Alzheimer’s and other forms of dementia are frightening diseases for aging adults. All it takes is a few memory slips, a lost set of keys or a forgotten appointment and we’re filled with the terror of losing our mental faculties.
So, is my friend right to reject testing? Is blissful ignorance really better than being informed? I looked into the latest work being done on the disease and learned some encouraging news. Alzheimer’s Disease Testing: What’s the Point?
5 Reasons You Should See a Doctor if You Suspect Alzheimer’s:
- It might look like Alzheimer’s but not be Alzheimer’s. The best reason to see the doctor and get tested is that you may actually have something else. Treatable conditions like depression, vitamin deficiency, urinary tract infections, and thyroid imbalance can mimic the symptoms of dementia.
- Early detection DOES make a difference. True, there is no cure for Alzheimer’s. But if doctors can administer treatment early on, before symptoms emerge, it could delay or stop the disease from getting worse. At the very least, it may relieve some of the symptoms and let the patient be independent longer. On the other hand, if you wait until after the symptoms have started, the damage to the brain can’t be undone.
- New diagnostic tests are being discovered. A study done last year at Johns Hopkins University discovered a new testing method that could diagnose Alzheimer’s as early as five years before symptoms start. Experts say Alzheimer’s actually begins to develop in the brain 10 years or more before there are outward signs. So an effective early detection test would allow patients to get treatment much sooner and slow the progress of the disease.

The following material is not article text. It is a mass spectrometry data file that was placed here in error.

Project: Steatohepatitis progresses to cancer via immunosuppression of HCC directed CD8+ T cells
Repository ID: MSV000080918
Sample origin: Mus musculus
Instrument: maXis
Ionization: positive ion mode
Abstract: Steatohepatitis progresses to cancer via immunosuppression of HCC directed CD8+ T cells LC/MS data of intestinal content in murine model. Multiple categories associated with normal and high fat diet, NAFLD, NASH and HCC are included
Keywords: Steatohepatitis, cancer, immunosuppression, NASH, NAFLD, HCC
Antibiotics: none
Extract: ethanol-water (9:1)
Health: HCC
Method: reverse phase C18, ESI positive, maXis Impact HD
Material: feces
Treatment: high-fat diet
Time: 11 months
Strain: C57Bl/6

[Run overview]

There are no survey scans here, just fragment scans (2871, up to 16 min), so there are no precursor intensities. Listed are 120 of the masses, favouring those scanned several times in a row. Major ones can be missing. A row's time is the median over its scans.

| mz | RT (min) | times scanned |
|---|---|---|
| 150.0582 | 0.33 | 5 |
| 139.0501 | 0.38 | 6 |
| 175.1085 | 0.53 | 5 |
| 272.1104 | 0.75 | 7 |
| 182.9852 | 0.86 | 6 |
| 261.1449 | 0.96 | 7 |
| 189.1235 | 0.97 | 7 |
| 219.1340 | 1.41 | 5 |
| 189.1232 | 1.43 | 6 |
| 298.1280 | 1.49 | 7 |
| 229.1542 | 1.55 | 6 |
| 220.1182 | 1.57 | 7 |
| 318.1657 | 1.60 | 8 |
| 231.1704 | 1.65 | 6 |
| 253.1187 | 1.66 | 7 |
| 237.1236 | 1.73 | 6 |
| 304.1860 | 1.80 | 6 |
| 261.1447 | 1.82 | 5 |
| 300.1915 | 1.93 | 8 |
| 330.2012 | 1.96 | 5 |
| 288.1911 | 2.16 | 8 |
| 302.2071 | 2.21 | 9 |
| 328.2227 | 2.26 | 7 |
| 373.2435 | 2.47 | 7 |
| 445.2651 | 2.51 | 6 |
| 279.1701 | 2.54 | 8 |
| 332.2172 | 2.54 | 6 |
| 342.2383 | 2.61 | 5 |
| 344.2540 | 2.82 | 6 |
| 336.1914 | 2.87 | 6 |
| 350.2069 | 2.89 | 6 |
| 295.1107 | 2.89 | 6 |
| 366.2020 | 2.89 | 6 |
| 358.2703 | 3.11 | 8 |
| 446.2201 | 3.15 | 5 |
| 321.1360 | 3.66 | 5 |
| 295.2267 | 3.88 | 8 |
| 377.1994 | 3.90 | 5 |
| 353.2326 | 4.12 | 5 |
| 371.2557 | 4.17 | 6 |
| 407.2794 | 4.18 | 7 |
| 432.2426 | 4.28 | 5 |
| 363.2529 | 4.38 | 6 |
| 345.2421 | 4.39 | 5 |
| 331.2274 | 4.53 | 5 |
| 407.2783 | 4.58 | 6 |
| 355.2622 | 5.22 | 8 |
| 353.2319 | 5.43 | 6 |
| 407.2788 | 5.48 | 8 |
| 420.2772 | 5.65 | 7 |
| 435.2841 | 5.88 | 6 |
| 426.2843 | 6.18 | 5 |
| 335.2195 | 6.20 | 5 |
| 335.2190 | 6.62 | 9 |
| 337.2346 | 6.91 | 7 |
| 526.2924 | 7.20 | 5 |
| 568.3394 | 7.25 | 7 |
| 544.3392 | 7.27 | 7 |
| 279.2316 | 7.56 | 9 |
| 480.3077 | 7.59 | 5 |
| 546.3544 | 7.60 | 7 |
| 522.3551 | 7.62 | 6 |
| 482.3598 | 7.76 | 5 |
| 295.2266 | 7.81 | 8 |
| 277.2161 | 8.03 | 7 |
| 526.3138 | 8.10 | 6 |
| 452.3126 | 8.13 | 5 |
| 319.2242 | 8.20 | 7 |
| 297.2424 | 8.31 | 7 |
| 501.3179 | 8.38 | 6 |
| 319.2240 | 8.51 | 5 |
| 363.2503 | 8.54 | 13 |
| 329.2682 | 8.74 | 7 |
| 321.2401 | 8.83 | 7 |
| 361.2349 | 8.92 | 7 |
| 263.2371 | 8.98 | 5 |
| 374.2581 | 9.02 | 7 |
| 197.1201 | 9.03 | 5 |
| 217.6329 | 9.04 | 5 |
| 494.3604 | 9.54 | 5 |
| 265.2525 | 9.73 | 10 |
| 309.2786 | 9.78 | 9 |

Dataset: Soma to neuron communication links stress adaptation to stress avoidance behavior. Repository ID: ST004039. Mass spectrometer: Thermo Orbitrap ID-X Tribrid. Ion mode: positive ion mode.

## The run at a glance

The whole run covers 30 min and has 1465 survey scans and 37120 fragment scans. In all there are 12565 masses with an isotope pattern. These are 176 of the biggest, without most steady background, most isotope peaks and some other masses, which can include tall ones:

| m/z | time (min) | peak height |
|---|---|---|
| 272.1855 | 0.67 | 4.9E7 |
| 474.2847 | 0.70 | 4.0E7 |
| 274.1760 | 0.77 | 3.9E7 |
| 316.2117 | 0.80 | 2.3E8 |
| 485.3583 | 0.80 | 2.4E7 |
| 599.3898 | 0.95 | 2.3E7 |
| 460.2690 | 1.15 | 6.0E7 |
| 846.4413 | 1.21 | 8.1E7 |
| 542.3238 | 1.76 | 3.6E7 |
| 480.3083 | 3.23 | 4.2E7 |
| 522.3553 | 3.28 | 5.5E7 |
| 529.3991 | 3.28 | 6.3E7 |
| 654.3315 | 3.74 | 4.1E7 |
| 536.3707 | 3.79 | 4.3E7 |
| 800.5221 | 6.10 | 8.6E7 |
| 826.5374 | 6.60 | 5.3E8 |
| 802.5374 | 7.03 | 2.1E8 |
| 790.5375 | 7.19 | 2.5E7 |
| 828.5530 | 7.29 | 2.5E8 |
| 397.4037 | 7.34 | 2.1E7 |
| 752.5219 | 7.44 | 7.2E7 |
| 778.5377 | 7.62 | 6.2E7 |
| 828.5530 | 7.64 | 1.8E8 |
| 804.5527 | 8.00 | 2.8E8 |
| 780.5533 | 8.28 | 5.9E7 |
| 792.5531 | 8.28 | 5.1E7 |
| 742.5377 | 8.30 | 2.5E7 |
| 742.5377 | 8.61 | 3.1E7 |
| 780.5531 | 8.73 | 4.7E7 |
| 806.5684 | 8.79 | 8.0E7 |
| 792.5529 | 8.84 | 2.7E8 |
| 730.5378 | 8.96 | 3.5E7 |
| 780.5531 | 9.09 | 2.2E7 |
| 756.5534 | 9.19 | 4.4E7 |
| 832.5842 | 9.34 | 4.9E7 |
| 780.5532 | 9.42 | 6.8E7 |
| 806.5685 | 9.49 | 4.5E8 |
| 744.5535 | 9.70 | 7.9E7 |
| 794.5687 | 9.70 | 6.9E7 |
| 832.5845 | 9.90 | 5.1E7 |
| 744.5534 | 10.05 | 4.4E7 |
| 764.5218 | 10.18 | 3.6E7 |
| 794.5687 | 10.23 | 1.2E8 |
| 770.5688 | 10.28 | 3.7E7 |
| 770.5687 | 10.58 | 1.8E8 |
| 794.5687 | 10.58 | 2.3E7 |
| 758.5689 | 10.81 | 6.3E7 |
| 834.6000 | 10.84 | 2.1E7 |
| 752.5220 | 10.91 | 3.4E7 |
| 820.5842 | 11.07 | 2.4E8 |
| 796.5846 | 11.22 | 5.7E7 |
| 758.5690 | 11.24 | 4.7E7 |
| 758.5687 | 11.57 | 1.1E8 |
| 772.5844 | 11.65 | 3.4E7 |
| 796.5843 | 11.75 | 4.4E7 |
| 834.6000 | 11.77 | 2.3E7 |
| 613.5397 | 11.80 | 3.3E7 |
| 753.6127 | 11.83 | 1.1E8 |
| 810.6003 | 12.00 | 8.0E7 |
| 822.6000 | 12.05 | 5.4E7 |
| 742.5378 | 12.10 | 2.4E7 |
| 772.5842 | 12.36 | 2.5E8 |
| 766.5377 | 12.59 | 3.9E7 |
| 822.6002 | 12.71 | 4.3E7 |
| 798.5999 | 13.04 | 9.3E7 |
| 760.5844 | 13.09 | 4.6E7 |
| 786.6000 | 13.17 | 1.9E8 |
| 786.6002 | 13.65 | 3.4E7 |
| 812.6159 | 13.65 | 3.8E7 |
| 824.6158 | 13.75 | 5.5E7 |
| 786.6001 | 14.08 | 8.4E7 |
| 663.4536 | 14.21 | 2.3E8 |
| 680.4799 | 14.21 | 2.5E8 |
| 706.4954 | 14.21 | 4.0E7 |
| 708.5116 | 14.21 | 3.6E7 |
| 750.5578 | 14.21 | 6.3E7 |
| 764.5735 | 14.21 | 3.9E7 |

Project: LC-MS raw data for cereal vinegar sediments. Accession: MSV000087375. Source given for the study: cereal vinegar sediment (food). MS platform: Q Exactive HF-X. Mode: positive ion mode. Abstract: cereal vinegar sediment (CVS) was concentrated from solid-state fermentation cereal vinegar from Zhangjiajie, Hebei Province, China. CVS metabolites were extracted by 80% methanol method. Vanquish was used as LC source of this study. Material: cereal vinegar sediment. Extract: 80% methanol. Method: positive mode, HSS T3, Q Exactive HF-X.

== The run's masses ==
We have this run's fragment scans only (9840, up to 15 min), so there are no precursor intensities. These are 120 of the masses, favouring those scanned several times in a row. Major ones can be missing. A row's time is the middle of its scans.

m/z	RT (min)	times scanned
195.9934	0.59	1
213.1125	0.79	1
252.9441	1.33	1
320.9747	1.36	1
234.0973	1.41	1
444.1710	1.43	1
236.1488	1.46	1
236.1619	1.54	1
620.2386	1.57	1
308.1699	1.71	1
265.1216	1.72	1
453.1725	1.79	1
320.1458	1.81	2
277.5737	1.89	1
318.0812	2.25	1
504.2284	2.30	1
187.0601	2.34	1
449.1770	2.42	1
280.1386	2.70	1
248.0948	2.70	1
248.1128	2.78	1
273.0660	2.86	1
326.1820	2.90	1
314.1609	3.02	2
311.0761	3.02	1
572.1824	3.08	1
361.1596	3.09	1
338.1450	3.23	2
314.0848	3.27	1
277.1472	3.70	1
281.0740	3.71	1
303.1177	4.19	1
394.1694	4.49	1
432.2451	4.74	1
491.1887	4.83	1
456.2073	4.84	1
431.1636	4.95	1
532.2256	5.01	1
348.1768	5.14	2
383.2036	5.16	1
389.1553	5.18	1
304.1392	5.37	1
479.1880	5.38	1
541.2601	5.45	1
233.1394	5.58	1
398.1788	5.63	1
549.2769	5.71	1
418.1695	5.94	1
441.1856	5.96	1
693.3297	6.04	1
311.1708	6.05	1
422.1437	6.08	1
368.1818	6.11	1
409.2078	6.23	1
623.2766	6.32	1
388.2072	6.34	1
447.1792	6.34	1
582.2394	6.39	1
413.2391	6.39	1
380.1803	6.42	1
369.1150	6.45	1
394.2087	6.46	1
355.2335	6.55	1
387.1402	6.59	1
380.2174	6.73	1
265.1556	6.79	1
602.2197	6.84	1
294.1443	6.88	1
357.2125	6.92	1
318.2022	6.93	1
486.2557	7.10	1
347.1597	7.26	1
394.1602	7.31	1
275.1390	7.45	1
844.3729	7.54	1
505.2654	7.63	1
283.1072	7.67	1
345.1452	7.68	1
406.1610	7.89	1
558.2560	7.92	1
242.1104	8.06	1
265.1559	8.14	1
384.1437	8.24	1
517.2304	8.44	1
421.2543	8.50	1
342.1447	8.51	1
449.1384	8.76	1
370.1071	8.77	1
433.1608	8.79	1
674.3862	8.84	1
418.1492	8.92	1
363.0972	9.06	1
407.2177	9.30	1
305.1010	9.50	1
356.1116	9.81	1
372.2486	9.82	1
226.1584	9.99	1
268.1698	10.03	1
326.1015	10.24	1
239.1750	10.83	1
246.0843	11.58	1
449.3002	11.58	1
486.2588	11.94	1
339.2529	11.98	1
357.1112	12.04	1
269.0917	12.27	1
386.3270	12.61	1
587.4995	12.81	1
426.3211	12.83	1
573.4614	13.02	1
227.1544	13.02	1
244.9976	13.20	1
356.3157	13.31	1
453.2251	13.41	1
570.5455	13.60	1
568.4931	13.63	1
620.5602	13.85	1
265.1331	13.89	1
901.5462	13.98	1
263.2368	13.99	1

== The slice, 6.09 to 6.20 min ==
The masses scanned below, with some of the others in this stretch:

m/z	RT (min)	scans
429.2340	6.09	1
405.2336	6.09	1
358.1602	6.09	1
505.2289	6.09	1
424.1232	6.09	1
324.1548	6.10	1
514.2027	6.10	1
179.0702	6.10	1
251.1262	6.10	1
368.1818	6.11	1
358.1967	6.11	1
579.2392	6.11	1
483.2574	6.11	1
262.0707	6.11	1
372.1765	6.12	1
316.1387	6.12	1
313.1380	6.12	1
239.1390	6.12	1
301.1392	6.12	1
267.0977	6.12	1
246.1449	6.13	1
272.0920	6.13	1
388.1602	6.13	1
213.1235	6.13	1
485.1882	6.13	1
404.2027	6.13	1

- New treatments are being discovered. There are currently 5 approved drugs on the market that relieve the symptoms of Alzheimer’s disease. Scientists are now focusing their efforts on developing drugs that actually stop or slow down the disease process. Learn about the latest research here.
- Early detection buys time. It means the diagnosed patient can take an active role in planning for his or her future — decisions like health care, where to live, financial affairs etc. This gives them real control over their lives and is a big help to family members who won’t have to guess what their loved one wants later on. It gives everyone a chance to adjust to the diagnosis and make plans.
Having said all that, you might still get pushback when you try to get your friend or family member to get tested. The Alzheimer’s Association St. Louis Chapter has a free online booklet with tips on how to persuade your loved one to see the doctor. Alzheimer’s Disease Testing: What’s the Point?
In my research, I came across many other sources of information and support. An excellent place to start is the Alzheimer’s Association website. Alzheimer’s Disease Testing: What’s the Point?
Alzheimer’s Disease Testing: What’s the Point?
Alzheimer’s Disease Testing: What’s the Point? Alzheimer’s Disease Testing: What’s the Point? Alzheimer’s Disease Testing: What’s the Point? Alzheimer’s Disease Testing: What’s the Point?